Great things have never come from comfort zones

I have a vision of "total football" that includes complete interchangeability amongst the 10 field players on the pitch while they are supported by a sweeper/keeper. I have yet to coach a team who has achieved this.  Followers of this blog will appreciate I am a bit like a 4 year old whose favorite question is, "why?"

This spring I am coaching as talented a group of individuals as I have ever assembled.  By and large they are physically gifted soccer players with solid skill sets and above average game intelligence. I was sure this was the spring I would see a team I coach achieve total football.  It has not come to fruition as of yet.


Comfort zones.

I think it is a bit like having a well trained pet.  They know the established boundaries of where they are allowed to roam. The existence of an "invisible fence" prevents them from straying.  Giving that animal its freedom back is no small thing.  So it is with soccer players.

As I watch this group of young men play I have noticed two very important things; they have well established comfort zones from having played a single position for years and when they reach the end of their comfort zone they lack the courage and imagination to break through in order to explore the game to its fullest. In short, they are predictable or robotic players reluctant to step away from what they have always done.

I touched on the idea that individual players, when stressed, will revert back to a previous comfort zone in another recent article. That's what I see time and again with this group. When I was coaching the Lima Central Catholic girls team the biggest obstacle to overcome was what I termed a fear of success.  Those girls had never experienced a winning season and as strange as it may sound, they were comfortable with losing. I fell back to my old mantra for building a successful program:

First learn to give intelligent effort
Next learn to compete
Then learn to win.

Those girls liked the idea of intelligent effort for they almost immediately recognized the rewards for the effort they gave increased. They were absolutely thrilled with "moral victories" where they lost a match 1-2 instead of being pummeled 0-5.  Learning to win was a real struggle for them simply because it took them completely out of their comfort zone. Even in our second year in that program when success on the pitch came to be expected, they knew not how to handle success.  They suddenly knew it all, wanted to abandon what was working well in order to incorporate elements of their past comfort zones into the success they had begun to enjoy.  Such is the pull of past comfort zones... even when said comfort zone is littered with bad habits that had previously hindered the pursuit of success.

I had pictured a young colt who found the gate to the pasture open. The colt would race out of the gate and frolic in its new found freedom. Running here and there to explore the world outside his previous restrictions.  Instead what I got was more a picture of the grounds of an asylum whose security doors had been left open while the outer gates remained secured.  Patients wandering about aimlessly enjoying their freedom while not actually being free at all. So, maybe freedom is a relative thing?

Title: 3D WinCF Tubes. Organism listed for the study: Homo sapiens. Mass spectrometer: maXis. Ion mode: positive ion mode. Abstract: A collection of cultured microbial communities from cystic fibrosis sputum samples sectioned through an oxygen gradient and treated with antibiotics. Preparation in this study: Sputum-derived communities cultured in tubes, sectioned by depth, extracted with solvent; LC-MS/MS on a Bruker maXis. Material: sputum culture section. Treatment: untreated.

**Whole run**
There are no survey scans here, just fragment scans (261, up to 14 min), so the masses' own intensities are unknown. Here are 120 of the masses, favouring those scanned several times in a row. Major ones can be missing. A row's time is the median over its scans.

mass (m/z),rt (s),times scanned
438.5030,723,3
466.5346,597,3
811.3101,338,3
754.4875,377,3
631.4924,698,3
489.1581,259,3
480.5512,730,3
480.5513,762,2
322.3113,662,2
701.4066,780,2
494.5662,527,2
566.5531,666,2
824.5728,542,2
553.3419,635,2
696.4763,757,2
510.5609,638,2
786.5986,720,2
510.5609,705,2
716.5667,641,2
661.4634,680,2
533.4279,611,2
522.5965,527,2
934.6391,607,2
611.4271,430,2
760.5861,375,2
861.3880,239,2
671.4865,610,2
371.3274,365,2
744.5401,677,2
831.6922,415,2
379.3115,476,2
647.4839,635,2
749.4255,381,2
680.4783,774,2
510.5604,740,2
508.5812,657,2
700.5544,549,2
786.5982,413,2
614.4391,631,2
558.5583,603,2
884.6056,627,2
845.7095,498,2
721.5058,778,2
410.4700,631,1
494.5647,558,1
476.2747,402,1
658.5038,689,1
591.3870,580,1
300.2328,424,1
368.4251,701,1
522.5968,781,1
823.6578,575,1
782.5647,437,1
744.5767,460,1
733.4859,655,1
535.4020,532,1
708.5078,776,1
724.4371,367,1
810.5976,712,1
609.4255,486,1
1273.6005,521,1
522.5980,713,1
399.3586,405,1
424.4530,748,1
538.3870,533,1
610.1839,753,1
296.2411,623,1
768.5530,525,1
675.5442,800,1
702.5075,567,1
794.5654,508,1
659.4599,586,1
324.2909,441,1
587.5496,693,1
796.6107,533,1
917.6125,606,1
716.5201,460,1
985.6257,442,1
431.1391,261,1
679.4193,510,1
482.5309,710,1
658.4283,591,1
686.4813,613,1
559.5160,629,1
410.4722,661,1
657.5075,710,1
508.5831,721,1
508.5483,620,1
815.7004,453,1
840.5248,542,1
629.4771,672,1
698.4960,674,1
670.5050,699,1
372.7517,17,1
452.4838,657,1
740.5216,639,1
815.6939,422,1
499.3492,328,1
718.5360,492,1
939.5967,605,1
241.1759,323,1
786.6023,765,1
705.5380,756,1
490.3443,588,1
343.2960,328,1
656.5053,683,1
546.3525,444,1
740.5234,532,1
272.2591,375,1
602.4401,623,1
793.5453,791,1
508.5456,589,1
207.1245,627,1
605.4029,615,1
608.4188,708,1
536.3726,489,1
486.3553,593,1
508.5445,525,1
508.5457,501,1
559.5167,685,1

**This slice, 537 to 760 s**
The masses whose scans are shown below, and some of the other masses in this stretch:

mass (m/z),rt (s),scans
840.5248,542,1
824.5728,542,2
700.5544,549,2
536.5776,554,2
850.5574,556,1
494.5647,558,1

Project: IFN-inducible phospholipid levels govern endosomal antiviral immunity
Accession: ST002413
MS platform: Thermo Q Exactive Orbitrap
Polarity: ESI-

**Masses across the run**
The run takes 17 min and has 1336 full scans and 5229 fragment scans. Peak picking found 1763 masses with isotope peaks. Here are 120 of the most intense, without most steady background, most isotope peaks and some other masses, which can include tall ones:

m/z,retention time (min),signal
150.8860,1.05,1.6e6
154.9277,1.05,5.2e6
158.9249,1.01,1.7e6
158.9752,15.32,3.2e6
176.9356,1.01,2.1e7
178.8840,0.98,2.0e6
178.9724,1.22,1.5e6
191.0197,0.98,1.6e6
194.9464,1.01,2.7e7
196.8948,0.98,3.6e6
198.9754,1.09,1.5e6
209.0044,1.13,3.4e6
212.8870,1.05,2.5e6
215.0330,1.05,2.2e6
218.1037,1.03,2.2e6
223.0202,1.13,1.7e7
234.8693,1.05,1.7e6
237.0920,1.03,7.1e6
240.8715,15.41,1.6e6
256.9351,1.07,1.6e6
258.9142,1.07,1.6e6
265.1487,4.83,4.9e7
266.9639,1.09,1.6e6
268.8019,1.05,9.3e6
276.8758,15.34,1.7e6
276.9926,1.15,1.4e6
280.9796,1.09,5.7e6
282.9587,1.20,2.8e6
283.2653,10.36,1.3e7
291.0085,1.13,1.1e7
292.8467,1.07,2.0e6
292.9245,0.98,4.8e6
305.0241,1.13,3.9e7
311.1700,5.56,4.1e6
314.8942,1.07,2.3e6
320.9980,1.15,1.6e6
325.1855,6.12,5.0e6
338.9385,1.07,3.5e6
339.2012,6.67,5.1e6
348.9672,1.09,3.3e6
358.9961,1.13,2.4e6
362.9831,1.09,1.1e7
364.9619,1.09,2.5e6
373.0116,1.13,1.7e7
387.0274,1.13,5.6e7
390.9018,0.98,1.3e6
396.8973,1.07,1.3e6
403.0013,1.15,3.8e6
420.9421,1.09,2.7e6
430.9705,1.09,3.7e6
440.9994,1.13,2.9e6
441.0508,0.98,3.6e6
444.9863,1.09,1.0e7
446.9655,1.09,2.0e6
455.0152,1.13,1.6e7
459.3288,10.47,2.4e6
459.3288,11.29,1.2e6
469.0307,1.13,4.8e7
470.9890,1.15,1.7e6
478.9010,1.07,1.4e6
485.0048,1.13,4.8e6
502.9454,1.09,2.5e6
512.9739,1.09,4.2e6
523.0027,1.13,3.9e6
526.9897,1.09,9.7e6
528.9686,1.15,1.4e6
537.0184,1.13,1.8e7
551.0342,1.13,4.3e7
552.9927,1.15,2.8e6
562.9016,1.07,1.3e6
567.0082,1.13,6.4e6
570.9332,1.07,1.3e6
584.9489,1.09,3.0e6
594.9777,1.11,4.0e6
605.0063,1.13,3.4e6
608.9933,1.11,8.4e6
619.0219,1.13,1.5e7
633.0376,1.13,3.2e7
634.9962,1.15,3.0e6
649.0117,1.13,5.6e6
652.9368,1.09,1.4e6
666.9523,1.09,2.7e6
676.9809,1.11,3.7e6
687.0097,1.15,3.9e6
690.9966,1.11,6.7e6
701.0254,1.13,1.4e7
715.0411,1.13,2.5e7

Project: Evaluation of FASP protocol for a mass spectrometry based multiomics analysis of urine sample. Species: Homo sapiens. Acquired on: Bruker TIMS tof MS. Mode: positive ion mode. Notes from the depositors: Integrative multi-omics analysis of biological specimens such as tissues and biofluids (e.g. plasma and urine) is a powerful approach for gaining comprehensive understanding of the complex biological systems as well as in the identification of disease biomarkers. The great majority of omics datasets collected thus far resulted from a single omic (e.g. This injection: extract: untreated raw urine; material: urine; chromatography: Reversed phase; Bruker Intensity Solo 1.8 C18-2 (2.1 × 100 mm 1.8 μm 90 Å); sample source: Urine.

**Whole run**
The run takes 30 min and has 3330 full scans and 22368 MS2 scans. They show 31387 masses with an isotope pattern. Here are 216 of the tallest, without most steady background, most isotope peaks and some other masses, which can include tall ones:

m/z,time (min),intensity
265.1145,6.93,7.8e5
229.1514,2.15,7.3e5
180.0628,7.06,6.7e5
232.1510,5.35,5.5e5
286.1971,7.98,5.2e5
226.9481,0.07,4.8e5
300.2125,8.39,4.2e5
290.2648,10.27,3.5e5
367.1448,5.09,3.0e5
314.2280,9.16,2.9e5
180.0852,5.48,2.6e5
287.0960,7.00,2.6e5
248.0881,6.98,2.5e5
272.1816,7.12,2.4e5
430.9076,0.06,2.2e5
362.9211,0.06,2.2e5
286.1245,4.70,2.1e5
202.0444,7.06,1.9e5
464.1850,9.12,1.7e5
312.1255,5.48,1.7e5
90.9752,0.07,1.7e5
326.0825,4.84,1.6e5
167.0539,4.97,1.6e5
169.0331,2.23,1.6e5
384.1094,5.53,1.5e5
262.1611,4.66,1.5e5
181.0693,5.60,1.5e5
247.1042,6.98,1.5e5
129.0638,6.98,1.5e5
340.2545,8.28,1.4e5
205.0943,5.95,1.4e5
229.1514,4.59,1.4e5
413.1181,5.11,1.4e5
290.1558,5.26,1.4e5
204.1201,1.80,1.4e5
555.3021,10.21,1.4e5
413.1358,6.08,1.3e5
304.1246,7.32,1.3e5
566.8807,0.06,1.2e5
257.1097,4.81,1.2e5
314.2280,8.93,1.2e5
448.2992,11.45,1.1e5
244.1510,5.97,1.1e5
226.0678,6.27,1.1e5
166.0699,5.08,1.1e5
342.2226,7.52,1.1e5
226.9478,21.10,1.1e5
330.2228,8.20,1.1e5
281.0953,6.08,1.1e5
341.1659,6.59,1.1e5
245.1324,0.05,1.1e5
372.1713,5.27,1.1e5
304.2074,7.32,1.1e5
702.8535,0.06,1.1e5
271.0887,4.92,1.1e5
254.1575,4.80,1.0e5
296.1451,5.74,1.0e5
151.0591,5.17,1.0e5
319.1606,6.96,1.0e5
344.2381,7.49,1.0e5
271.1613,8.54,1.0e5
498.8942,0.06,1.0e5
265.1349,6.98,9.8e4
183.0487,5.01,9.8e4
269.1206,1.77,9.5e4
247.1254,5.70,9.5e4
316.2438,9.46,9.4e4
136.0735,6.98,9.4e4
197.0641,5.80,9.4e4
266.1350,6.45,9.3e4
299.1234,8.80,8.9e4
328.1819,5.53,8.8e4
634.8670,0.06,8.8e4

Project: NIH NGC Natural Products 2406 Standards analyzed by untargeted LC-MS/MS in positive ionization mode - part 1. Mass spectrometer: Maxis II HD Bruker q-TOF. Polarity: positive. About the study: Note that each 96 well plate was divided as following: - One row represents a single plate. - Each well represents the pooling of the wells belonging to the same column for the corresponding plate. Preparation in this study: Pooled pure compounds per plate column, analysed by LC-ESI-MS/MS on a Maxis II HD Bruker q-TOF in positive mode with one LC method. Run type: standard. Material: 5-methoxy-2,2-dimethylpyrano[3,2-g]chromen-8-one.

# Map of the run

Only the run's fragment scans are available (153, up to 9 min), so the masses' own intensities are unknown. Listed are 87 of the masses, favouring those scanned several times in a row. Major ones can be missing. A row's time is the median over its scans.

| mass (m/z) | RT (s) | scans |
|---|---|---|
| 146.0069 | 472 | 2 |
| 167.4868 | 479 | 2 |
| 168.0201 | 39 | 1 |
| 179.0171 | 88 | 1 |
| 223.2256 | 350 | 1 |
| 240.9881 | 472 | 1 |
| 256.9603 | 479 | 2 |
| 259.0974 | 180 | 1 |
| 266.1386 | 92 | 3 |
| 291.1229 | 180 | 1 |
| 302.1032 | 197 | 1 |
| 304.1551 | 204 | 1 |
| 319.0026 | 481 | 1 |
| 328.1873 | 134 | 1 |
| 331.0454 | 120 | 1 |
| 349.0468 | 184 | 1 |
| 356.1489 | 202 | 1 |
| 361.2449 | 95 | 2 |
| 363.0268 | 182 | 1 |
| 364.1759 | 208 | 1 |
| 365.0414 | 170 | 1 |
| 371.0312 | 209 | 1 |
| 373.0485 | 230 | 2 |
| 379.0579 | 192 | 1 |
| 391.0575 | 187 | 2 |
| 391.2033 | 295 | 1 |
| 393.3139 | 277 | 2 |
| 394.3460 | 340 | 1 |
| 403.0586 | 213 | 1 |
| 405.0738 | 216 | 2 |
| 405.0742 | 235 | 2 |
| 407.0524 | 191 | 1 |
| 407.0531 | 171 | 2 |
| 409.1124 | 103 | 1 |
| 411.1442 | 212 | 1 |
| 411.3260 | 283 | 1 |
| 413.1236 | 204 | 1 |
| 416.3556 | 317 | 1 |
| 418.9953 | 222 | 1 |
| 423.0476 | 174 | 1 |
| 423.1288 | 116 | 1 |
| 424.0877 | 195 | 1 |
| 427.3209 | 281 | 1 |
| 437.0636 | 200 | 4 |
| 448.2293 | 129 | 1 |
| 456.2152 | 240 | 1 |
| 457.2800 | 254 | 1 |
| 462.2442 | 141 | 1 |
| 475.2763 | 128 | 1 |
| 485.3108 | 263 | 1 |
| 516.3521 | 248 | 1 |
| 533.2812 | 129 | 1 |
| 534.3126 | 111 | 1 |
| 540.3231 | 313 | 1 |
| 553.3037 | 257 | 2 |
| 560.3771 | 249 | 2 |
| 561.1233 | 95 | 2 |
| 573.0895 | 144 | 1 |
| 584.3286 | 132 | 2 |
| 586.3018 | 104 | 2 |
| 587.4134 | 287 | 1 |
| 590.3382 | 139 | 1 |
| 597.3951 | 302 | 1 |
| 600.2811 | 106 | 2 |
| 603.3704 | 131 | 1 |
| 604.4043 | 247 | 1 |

In an attempt to artificially break down the barriers that are established comfort zones I have moved players around on the pitch. That is, I have changed the positions I have asked them to play. This is something I had hoped they would explore on their own in embracing the total football concept but it has not happened with any noticeable consistency.

Our outside backs have taken advantage of their freedom by moving aggressively into the attack notching assists, goals and generally creating problems opponents have been unprepared to solve.  There is a recognition their positional responsibilities must be fulfilled should their aggressive play not result in a goal - a midfielder usually drops back in to "cover" the backs position.  That's fine... except when I see the back running back to his position in the midst of an opponents counter to exchange positions with the mid who has been filling in for him.  What I want to see is the midfielder to become the back and the back who has advanced assume whatever unmanned position is closest to him - be that a midfielders role or a forwards role.  Sort out "their" positions at the next dead ball or as the run of play allows.

In a recent match our left back made a run forward. He first looked for our wing to play him behind a defender via an overlap.  His teammate chose to switch fields through the holding mid.  The outside back did not simply break off his run and return to "his" position. No, he bent his run towards the middle of the field and as the ball was played out to the opposite flank made a diagonal run to towards the flag.  Great play!  He had just went from left outside back, to wing midfielder, to forward on the opposite flank in a span of a few seconds.  The opponents, who were man marking, had no answer. Perfect!

At least until we lost possession and had to regain our defensive shape.

There was the left back making the long diagonal run across the pitch to reassume "his" position.